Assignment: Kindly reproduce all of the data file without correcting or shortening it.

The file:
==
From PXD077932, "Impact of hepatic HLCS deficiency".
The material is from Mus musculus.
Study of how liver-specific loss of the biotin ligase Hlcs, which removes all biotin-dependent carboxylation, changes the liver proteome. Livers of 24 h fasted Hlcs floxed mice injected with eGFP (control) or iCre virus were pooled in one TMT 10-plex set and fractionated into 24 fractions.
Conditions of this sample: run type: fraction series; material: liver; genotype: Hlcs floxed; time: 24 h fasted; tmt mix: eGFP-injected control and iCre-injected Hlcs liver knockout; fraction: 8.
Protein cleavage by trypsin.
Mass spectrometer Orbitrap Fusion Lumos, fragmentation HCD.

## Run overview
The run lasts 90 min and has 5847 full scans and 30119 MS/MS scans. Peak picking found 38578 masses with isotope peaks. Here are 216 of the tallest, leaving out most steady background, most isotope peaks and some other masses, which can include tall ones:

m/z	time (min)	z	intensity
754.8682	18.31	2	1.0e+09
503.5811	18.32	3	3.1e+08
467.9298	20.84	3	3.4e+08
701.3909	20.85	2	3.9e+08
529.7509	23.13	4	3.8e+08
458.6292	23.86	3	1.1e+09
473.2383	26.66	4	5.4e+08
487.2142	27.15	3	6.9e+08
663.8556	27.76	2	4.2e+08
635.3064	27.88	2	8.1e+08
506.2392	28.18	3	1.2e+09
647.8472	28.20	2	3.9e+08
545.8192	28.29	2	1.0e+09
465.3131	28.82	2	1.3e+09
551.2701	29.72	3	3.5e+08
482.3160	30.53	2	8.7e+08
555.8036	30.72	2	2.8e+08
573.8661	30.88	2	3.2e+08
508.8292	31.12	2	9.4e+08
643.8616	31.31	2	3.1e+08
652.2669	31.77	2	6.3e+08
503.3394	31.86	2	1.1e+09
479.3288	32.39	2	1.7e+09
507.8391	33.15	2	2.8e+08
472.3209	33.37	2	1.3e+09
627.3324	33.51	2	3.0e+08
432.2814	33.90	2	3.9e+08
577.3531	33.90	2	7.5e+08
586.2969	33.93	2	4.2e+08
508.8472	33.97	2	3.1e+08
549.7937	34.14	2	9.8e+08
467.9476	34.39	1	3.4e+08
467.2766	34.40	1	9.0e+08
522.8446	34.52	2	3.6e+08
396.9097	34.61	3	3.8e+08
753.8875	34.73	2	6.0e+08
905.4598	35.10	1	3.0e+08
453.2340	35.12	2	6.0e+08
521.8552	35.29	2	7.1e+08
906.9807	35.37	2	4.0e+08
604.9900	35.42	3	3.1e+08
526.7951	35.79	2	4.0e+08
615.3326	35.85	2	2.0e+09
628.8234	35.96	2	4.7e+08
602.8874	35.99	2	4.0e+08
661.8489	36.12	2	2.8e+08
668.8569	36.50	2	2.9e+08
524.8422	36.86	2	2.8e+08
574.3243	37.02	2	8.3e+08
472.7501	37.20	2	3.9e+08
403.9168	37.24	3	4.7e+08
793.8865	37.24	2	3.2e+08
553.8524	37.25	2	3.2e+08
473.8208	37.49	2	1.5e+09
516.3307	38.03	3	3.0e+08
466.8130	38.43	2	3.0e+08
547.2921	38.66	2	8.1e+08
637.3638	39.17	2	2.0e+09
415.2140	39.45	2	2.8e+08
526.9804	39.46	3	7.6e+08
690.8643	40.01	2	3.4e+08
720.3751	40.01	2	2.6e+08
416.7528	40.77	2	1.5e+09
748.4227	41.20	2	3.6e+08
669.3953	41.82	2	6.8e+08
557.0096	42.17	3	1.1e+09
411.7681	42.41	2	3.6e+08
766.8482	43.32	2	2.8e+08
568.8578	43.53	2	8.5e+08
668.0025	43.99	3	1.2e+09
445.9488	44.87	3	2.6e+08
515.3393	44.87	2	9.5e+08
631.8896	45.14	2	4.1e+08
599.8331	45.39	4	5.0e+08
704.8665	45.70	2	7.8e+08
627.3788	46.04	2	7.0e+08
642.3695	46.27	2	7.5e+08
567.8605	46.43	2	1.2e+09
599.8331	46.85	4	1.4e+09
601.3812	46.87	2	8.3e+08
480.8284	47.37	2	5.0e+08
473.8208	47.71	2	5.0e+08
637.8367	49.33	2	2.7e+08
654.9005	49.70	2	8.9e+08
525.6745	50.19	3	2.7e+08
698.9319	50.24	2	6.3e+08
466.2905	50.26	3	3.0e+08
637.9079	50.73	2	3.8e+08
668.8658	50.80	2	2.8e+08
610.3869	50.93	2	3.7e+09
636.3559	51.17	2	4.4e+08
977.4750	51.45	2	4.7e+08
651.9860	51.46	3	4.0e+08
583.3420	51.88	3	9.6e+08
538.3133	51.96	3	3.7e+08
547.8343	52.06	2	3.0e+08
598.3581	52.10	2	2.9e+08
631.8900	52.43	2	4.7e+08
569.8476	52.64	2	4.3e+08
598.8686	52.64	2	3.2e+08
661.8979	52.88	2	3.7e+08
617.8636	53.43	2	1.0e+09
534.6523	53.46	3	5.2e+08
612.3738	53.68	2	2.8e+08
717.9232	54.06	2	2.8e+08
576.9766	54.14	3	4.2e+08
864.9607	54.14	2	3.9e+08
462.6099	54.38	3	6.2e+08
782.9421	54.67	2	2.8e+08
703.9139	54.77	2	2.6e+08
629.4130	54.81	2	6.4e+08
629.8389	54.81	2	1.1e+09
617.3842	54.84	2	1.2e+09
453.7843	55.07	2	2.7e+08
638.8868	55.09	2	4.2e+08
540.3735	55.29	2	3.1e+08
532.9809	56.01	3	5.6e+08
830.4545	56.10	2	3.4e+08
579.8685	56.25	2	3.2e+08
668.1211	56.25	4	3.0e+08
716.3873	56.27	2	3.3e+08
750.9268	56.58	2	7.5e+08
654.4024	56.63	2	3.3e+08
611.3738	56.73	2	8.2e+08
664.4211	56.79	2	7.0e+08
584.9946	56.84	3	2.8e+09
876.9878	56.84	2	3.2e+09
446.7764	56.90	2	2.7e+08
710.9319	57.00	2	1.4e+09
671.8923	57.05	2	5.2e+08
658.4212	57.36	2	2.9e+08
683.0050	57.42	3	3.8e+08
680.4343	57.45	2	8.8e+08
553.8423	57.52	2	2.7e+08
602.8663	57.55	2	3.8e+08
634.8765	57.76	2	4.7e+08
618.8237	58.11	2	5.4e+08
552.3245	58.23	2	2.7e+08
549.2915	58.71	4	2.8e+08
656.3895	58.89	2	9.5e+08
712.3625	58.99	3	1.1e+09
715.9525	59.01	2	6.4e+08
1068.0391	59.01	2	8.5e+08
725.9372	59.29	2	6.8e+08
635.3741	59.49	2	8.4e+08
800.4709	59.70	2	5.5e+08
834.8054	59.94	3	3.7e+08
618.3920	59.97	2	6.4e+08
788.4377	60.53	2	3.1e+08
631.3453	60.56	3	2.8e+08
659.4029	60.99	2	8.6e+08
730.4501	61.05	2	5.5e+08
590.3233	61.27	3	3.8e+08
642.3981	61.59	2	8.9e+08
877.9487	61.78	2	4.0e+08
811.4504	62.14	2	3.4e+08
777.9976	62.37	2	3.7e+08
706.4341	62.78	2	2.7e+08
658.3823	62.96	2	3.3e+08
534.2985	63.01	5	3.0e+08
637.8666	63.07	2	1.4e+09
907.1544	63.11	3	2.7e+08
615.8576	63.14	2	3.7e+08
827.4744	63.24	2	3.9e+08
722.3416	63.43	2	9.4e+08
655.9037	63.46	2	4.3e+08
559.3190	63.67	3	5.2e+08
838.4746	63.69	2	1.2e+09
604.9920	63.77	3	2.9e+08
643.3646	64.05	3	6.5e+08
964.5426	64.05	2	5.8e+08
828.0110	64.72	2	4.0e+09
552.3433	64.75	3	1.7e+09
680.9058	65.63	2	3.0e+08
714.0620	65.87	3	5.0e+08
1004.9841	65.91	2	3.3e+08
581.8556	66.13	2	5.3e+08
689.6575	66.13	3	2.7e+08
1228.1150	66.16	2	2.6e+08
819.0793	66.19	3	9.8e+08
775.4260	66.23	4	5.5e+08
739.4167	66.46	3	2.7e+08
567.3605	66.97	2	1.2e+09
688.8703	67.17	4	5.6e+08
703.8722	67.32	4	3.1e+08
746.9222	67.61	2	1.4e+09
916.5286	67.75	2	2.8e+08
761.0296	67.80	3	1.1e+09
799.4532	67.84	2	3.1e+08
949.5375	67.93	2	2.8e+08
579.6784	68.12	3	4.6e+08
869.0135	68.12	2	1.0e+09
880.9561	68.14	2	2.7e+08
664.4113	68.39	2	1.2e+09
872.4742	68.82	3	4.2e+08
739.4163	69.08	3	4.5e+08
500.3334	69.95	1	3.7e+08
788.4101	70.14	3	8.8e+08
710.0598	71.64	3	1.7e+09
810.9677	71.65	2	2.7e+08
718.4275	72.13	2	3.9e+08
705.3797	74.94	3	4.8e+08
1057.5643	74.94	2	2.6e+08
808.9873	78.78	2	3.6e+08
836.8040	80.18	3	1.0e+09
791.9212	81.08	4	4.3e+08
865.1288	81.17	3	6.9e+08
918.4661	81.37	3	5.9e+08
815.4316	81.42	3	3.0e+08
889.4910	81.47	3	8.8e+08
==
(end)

From PXD077932, "Impact of hepatic HLCS deficiency".
The material is from Mus musculus.
Study of how liver-specific loss of the biotin ligase Hlcs, which removes all biotin-dependent carboxylation, changes the liver proteome. Livers of 24 h fasted Hlcs floxed mice injected with eGFP (control) or iCre virus were pooled in one TMT 10-plex set and fractionated into 24 fractions.
Conditions of this sample: run type: fraction series; material: liver; genotype: Hlcs floxed; time: 24 h fasted; tmt mix: eGFP-injected control and iCre-injected Hlcs liver knockout; fraction: 8.
Protein cleavage by trypsin.
Mass spectrometer Orbitrap Fusion Lumos, fragmentation HCD.

## Run overview
The run lasts 90 min and has 5847 full scans and 30119 MS/MS scans. Peak picking found 38578 masses with isotope peaks. Here are 216 of the tallest, leaving out most steady background, most isotope peaks and some other masses, which can include tall ones:

m/z	time (min)	z	intensity
754.8682	18.31	2	1.0e+09
503.5811	18.32	3	3.1e+08
467.9298	20.84	3	3.4e+08
701.3909	20.85	2	3.9e+08
529.7509	23.13	4	3.8e+08
458.6292	23.86	3	1.1e+09
473.2383	26.66	4	5.4e+08
487.2142	27.15	3	6.9e+08
663.8556	27.76	2	4.2e+08
635.3064	27.88	2	8.1e+08
506.2392	28.18	3	1.2e+09
647.8472	28.20	2	3.9e+08
545.8192	28.29	2	1.0e+09
465.3131	28.82	2	1.3e+09
551.2701	29.72	3	3.5e+08
482.3160	30.53	2	8.7e+08
555.8036	30.72	2	2.8e+08
573.8661	30.88	2	3.2e+08
508.8292	31.12	2	9.4e+08
643.8616	31.31	2	3.1e+08
652.2669	31.77	2	6.3e+08
503.3394	31.86	2	1.1e+09
479.3288	32.39	2	1.7e+09
507.8391	33.15	2	2.8e+08
472.3209	33.37	2	1.3e+09
627.3324	33.51	2	3.0e+08
432.2814	33.90	2	3.9e+08
577.3531	33.90	2	7.5e+08
586.2969	33.93	2	4.2e+08
508.8472	33.97	2	3.1e+08
549.7937	34.14	2	9.8e+08
467.9476	34.39	1	3.4e+08
467.2766	34.40	1	9.0e+08
522.8446	34.52	2	3.6e+08
396.9097	34.61	3	3.8e+08
753.8875	34.73	2	6.0e+08
905.4598	35.10	1	3.0e+08
453.2340	35.12	2	6.0e+08
521.8552	35.29	2	7.1e+08
906.9807	35.37	2	4.0e+08
604.9900	35.42	3	3.1e+08
526.7951	35.79	2	4.0e+08
615.3326	35.85	2	2.0e+09
628.8234	35.96	2	4.7e+08
602.8874	35.99	2	4.0e+08
661.8489	36.12	2	2.8e+08
668.8569	36.50	2	2.9e+08
524.8422	36.86	2	2.8e+08
574.3243	37.02	2	8.3e+08
472.7501	37.20	2	3.9e+08
403.9168	37.24	3	4.7e+08
793.8865	37.24	2	3.2e+08
553.8524	37.25	2	3.2e+08
473.8208	37.49	2	1.5e+09
516.3307	38.03	3	3.0e+08
466.8130	38.43	2	3.0e+08
547.2921	38.66	2	8.1e+08
637.3638	39.17	2	2.0e+09
415.2140	39.45	2	2.8e+08
526.9804	39.46	3	7.6e+08
690.8643	40.01	2	3.4e+08
720.3751	40.01	2	2.6e+08
416.7528	40.77	2	1.5e+09
748.4227	41.20	2	3.6e+08
669.3953	41.82	2	6.8e+08
557.0096	42.17	3	1.1e+09
411.7681	42.41	2	3.6e+08
766.8482	43.32	2	2.8e+08
568.8578	43.53	2	8.5e+08
668.0025	43.99	3	1.2e+09
445.9488	44.87	3	2.6e+08
515.3393	44.87	2	9.5e+08
631.8896	45.14	2	4.1e+08
599.8331	45.39	4	5.0e+08
704.8665	45.70	2	7.8e+08
627.3788	46.04	2	7.0e+08
642.3695	46.27	2	7.5e+08
567.8605	46.43	2	1.2e+09
599.8331	46.85	4	1.4e+09
601.3812	46.87	2	8.3e+08
480.8284	47.37	2	5.0e+08
473.8208	47.71	2	5.0e+08
637.8367	49.33	2	2.7e+08
654.9005	49.70	2	8.9e+08
525.6745	50.19	3	2.7e+08
698.9319	50.24	2	6.3e+08
466.2905	50.26	3	3.0e+08
637.9079	50.73	2	3.8e+08
668.8658	50.80	2	2.8e+08
610.3869	50.93	2	3.7e+09
636.3559	51.17	2	4.4e+08
977.4750	51.45	2	4.7e+08
651.9860	51.46	3	4.0e+08
583.3420	51.88	3	9.6e+08
538.3133	51.96	3	3.7e+08
547.8343	52.06	2	3.0e+08
598.3581	52.10	2	2.9e+08
631.8900	52.43	2	4.7e+08
569.8476	52.64	2	4.3e+08
598.8686	52.64	2	3.2e+08
661.8979	52.88	2	3.7e+08
617.8636	53.43	2	1.0e+09
534.6523	53.46	3	5.2e+08
612.3738	53.68	2	2.8e+08
717.9232	54.06	2	2.8e+08
576.9766	54.14	3	4.2e+08
864.9607	54.14	2	3.9e+08
462.6099	54.38	3	6.2e+08
782.9421	54.67	2	2.8e+08
703.9139	54.77	2	2.6e+08
629.4130	54.81	2	6.4e+08
629.8389	54.81	2	1.1e+09
617.3842	54.84	2	1.2e+09
453.7843	55.07	2	2.7e+08
638.8868	55.09	2	4.2e+08
540.3735	55.29	2	3.1e+08
532.9809	56.01	3	5.6e+08
830.4545	56.10	2	3.4e+08
579.8685	56.25	2	3.2e+08
668.1211	56.25	4	3.0e+08
716.3873	56.27	2	3.3e+08
750.9268	56.58	2	7.5e+08
654.4024	56.63	2	3.3e+08
611.3738	56.73	2	8.2e+08
664.4211	56.79	2	7.0e+08
584.9946	56.84	3	2.8e+09
876.9878	56.84	2	3.2e+09
446.7764	56.90	2	2.7e+08
710.9319	57.00	2	1.4e+09
671.8923	57.05	2	5.2e+08
658.4212	57.36	2	2.9e+08
683.0050	57.42	3	3.8e+08
680.4343	57.45	2	8.8e+08
553.8423	57.52	2	2.7e+08
602.8663	57.55	2	3.8e+08
634.8765	57.76	2	4.7e+08
618.8237	58.11	2	5.4e+08
552.3245	58.23	2	2.7e+08
549.2915	58.71	4	2.8e+08
656.3895	58.89	2	9.5e+08
712.3625	58.99	3	1.1e+09
715.9525	59.01	2	6.4e+08
1068.0391	59.01	2	8.5e+08
725.9372	59.29	2	6.8e+08
635.3741	59.49	2	8.4e+08
800.4709	59.70	2	5.5e+08
834.8054	59.94	3	3.7e+08
618.3920	59.97	2	6.4e+08
788.4377	60.53	2	3.1e+08
631.3453	60.56	3	2.8e+08
659.4029	60.99	2	8.6e+08
730.4501	61.05	2	5.5e+08
590.3233	61.27	3	3.8e+08
642.3981	61.59	2	8.9e+08
877.9487	61.78	2	4.0e+08
811.4504	62.14	2	3.4e+08
777.9976	62.37	2	3.7e+08
706.4341	62.78	2	2.7e+08
658.3823	62.96	2	3.3e+08
534.2985	63.01	5	3.0e+08
637.8666	63.07	2	1.4e+09
907.1544	63.11	3	2.7e+08
615.8576	63.14	2	3.7e+08
827.4744	63.24	2	3.9e+08
722.3416	63.43	2	9.4e+08
655.9037	63.46	2	4.3e+08
559.3190	63.67	3	5.2e+08
838.4746	63.69	2	1.2e+09
604.9920	63.77	3	2.9e+08
643.3646	64.05	3	6.5e+08
964.5426	64.05	2	5.8e+08
828.0110	64.72	2	4.0e+09
552.3433	64.75	3	1.7e+09
680.9058	65.63	2	3.0e+08
714.0620	65.87	3	5.0e+08
1004.9841	65.91	2	3.3e+08
581.8556	66.13	2	5.3e+08
689.6575	66.13	3	2.7e+08
1228.1150	66.16	2	2.6e+08
819.0793	66.19	3	9.8e+08
775.4260	66.23	4	5.5e+08
739.4167	66.46	3	2.7e+08
567.3605	66.97	2	1.2e+09
688.8703	67.17	4	5.6e+08
703.8722	67.32	4	3.1e+08
746.9222	67.61	2	1.4e+09
916.5286	67.75	2	2.8e+08
761.0296	67.80	3	1.1e+09
799.4532	67.84	2	3.1e+08
949.5375	67.93	2	2.8e+08
579.6784	68.12	3	4.6e+08
869.0135	68.12	2	1.0e+09
880.9561	68.14	2	2.7e+08
664.4113	68.39	2	1.2e+09
872.4742	68.82	3	4.2e+08
739.4163	69.08	3	4.5e+08
500.3334	69.95	1	3.7e+08
788.4101	70.14	3	8.8e+08
710.0598	71.64	3	1.7e+09
810.9677	71.65	2	2.7e+08
718.4275	72.13	2	3.9e+08
705.3797	74.94	3	4.8e+08
1057.5643	74.94	2	2.6e+08
808.9873	78.78	2	3.6e+08
836.8040	80.18	3	1.0e+09
791.9212	81.08	4	4.3e+08
865.1288	81.17	3	6.9e+08
918.4661	81.37	3	5.9e+08
815.4316	81.42	3	3.0e+08
889.4910	81.47	3	8.8e+08